Installing a LAMP Stack on Ubuntu 18.04

A LAMP Stack is a collection of open-source software that can be used as a platform to create websites and web applications. LAMP itself is an acronym standing for Linux operating system, the Apache HTTP Server, the MySQL database system, and the PHP programming language.


• Linux based server running Ubuntu 18.04


Before installing LAMP, we’ll want to make sure our package management repositories are fully up to date. Run this command to get the latest package listings and update installed packages to their latest versions:

# sudo apt update

After updating, we’ll install Apache, set it to start on boot, and start the service:

# sudo apt install apache2
# sudo systemctl start apache2.service
# sudo systemctl enable apache2.service

Next, we’ll begin installing MariaDB, which is the database that our LAMP stack will use. These commands will install MariaDB, start the service, and set it to start automatically on boot:

# sudo apt-get install mariadb-server mariadb-client
# sudo systemctl start mariadb.service
# sudo systemctl enable mariadb.service

Now, we can finalize the MariaDB installation by running through MariaDB’s install wizard:

# sudo mysql_secure_installation

When going through the installer, which is optional, you can just answer yes to all the prompts for this guide.

Next, we’ll install PHP, which is the scripting language that the LAMP stack uses. We’ll need to add Ondrej’s repository, which maintains updated PHP packages for us to download and use:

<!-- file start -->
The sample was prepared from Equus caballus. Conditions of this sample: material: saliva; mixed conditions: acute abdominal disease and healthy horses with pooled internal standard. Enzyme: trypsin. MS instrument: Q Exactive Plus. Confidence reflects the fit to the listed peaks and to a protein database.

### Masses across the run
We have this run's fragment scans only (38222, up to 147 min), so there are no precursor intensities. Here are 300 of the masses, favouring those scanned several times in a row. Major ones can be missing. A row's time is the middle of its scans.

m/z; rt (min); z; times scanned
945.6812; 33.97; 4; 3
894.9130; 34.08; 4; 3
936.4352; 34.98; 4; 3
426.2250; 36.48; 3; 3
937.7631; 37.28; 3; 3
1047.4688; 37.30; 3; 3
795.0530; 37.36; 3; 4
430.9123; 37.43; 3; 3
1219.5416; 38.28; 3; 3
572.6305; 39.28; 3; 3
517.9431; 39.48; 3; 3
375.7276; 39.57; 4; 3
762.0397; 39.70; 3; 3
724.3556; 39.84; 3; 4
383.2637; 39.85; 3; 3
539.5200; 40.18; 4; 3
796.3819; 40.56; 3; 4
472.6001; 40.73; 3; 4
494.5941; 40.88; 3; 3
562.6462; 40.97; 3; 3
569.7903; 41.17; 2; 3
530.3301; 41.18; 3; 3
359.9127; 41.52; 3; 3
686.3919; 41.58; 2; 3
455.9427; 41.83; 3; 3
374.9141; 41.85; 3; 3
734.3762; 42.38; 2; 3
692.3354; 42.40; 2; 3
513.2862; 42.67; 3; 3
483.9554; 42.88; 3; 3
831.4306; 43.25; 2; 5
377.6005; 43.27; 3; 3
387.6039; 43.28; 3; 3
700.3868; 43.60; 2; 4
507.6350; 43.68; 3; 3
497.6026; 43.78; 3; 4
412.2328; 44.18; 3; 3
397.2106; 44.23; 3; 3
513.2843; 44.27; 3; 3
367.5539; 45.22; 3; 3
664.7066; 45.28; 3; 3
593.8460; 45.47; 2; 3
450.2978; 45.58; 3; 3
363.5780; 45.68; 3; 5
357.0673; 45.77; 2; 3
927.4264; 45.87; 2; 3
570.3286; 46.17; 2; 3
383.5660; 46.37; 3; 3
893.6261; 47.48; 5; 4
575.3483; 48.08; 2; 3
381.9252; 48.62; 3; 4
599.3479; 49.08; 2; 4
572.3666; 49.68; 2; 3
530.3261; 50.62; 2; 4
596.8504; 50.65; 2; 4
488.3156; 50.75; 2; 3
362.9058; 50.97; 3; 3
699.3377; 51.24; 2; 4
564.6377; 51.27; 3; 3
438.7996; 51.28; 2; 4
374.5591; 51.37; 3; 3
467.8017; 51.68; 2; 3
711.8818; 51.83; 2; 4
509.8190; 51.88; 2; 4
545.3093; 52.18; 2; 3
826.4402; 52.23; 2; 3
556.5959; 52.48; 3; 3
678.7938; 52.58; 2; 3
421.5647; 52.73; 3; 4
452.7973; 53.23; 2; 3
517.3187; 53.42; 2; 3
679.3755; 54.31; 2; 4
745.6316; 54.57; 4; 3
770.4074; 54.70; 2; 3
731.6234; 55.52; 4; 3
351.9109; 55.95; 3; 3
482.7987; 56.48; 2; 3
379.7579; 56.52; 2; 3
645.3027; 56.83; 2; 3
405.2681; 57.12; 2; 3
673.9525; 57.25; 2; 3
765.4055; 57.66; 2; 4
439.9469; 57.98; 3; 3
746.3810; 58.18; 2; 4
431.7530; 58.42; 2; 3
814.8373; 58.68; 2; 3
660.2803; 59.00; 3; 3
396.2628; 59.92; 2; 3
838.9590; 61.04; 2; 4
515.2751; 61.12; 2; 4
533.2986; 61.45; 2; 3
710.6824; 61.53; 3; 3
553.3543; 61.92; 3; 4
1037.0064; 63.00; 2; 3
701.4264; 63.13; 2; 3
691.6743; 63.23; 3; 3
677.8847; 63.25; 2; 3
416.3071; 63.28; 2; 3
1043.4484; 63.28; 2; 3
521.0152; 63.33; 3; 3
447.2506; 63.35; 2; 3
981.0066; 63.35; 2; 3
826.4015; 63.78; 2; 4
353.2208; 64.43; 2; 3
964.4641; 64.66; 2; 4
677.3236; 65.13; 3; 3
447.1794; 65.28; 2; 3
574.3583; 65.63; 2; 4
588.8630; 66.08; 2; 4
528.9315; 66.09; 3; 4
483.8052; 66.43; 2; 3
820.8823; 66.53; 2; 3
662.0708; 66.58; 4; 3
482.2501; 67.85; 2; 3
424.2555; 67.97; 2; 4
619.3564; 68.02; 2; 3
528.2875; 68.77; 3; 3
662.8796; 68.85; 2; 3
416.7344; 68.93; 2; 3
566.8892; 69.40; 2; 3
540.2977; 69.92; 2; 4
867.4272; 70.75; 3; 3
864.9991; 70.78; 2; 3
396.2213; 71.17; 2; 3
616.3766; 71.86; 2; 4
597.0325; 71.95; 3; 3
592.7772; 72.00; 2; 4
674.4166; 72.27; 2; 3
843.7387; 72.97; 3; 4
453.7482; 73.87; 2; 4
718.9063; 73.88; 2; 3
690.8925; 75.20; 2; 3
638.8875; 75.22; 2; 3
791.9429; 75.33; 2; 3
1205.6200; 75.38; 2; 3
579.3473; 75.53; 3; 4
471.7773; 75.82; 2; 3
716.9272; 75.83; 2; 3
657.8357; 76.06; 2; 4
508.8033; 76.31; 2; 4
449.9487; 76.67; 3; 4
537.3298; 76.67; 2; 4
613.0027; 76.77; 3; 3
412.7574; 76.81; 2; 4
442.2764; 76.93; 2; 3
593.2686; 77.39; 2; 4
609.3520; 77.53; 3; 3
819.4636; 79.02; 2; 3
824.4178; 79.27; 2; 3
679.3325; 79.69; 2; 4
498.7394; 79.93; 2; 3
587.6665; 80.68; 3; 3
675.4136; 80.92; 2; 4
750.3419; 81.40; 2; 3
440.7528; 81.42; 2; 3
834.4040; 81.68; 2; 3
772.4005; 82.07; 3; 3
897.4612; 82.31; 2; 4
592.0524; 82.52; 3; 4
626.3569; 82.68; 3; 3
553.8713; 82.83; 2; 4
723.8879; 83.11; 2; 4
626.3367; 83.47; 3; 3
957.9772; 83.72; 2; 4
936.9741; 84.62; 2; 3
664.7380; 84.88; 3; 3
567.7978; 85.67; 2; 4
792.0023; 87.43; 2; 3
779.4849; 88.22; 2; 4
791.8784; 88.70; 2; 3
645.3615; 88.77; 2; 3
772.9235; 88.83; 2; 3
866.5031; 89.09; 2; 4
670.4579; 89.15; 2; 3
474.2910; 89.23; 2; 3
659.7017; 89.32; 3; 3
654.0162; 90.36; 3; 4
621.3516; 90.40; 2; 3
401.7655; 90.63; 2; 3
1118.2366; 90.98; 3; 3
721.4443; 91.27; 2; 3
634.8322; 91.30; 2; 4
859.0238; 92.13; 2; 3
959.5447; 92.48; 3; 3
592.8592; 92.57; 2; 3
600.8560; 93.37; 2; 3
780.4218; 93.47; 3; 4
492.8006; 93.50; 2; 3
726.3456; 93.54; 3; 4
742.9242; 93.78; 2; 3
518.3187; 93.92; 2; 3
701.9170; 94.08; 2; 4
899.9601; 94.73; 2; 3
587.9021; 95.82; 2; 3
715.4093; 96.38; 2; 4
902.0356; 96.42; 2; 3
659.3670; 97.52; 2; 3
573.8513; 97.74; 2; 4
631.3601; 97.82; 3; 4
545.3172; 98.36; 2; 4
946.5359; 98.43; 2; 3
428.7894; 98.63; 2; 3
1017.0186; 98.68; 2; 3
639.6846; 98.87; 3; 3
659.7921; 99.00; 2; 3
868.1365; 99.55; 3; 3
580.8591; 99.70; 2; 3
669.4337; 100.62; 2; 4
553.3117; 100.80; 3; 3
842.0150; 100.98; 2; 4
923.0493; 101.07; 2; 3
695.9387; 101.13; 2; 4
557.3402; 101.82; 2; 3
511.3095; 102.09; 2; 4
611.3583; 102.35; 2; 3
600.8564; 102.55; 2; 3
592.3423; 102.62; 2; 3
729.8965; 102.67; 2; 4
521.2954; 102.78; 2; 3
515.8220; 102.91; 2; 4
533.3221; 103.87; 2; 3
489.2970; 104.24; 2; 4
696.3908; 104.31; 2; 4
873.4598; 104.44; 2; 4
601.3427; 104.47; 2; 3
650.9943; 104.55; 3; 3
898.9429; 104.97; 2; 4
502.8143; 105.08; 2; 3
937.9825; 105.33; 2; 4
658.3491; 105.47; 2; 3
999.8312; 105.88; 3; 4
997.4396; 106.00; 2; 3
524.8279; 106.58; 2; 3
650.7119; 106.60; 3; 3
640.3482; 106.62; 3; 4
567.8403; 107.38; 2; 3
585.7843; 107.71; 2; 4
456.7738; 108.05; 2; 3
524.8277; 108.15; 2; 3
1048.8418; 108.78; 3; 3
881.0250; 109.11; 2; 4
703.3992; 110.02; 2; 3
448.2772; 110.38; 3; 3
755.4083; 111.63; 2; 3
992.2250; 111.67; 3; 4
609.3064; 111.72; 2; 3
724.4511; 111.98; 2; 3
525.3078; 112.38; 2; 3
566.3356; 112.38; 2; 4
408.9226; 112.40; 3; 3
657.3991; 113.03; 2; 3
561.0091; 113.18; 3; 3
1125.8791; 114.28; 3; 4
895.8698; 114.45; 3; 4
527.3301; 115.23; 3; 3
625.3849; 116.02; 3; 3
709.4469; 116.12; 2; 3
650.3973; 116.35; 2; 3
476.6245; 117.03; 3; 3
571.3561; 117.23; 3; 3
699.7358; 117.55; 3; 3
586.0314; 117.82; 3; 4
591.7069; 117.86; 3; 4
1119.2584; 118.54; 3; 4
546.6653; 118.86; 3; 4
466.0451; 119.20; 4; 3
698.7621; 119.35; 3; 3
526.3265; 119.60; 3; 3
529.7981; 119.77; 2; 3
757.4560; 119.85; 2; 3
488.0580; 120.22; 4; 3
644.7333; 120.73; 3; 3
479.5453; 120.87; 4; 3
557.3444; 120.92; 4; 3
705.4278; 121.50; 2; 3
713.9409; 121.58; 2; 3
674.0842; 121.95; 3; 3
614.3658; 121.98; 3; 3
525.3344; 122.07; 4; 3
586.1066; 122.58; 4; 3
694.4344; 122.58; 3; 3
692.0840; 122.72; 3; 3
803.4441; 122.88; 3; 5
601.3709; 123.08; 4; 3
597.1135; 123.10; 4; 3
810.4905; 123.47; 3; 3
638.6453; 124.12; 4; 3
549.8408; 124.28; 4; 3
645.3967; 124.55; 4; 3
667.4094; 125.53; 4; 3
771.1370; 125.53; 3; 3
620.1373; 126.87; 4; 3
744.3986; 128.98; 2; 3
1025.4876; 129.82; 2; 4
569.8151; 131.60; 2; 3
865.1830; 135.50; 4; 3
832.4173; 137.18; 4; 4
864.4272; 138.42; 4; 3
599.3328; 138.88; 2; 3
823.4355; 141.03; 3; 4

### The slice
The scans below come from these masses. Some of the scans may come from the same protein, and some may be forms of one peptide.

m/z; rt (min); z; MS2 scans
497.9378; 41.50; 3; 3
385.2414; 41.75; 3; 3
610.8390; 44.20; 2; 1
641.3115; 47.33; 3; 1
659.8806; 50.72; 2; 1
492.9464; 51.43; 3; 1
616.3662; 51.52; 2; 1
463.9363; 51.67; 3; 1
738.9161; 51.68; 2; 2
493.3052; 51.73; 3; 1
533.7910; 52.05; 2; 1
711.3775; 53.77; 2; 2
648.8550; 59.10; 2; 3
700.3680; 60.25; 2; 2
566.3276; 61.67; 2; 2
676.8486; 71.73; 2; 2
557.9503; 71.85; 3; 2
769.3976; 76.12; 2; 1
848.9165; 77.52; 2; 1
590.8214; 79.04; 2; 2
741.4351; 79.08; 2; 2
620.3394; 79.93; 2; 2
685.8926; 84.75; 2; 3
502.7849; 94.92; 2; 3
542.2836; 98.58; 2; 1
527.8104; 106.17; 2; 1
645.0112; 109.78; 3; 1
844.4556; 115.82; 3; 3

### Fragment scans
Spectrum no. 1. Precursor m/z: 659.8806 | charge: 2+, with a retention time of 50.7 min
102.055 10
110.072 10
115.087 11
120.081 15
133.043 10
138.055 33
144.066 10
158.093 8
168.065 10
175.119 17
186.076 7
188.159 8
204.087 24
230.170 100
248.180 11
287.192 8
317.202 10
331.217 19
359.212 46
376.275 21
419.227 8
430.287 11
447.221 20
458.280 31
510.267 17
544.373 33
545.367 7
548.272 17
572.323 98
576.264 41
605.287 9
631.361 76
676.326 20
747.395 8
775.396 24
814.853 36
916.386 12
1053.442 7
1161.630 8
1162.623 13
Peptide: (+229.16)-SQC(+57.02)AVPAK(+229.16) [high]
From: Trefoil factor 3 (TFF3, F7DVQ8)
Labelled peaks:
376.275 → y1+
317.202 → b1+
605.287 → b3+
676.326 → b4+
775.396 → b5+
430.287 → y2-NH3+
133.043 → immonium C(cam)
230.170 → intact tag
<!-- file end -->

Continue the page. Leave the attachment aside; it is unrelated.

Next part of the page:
# sudo apt-get install software-properties-common
# sudo add-apt-repository ppa:ondrej/php
# sudo apt update

Next, install the PHP and some modules that many web services require:

# sudo apt install php7.1 libapache2-mod-php7.1 php7.1-common php7.1-gmp php7.1-curl php7.1-soap php7.1-bcmath php7.1-intl php7.1-mbstring php7.1-xmlrpc php7.1-mcrypt php7.1-mysql php7.1-gd php7.1-xml php7.1-cli php7.1-zip

Finally, we’ll restart Apache.

# sudo systemctl restart apache2

You should now be able to navigate to the IP address of your server in a browser, and see the Apache test page to confirm you’ve configured the server correctly. Now our LAMP stack is all set up and ready to act as a base for our application once we install it. It’s important to note that with PHP in particular, there are often additional modules which will be required by whichever application you choose to use. So those will need to be installed also depending on the requirements.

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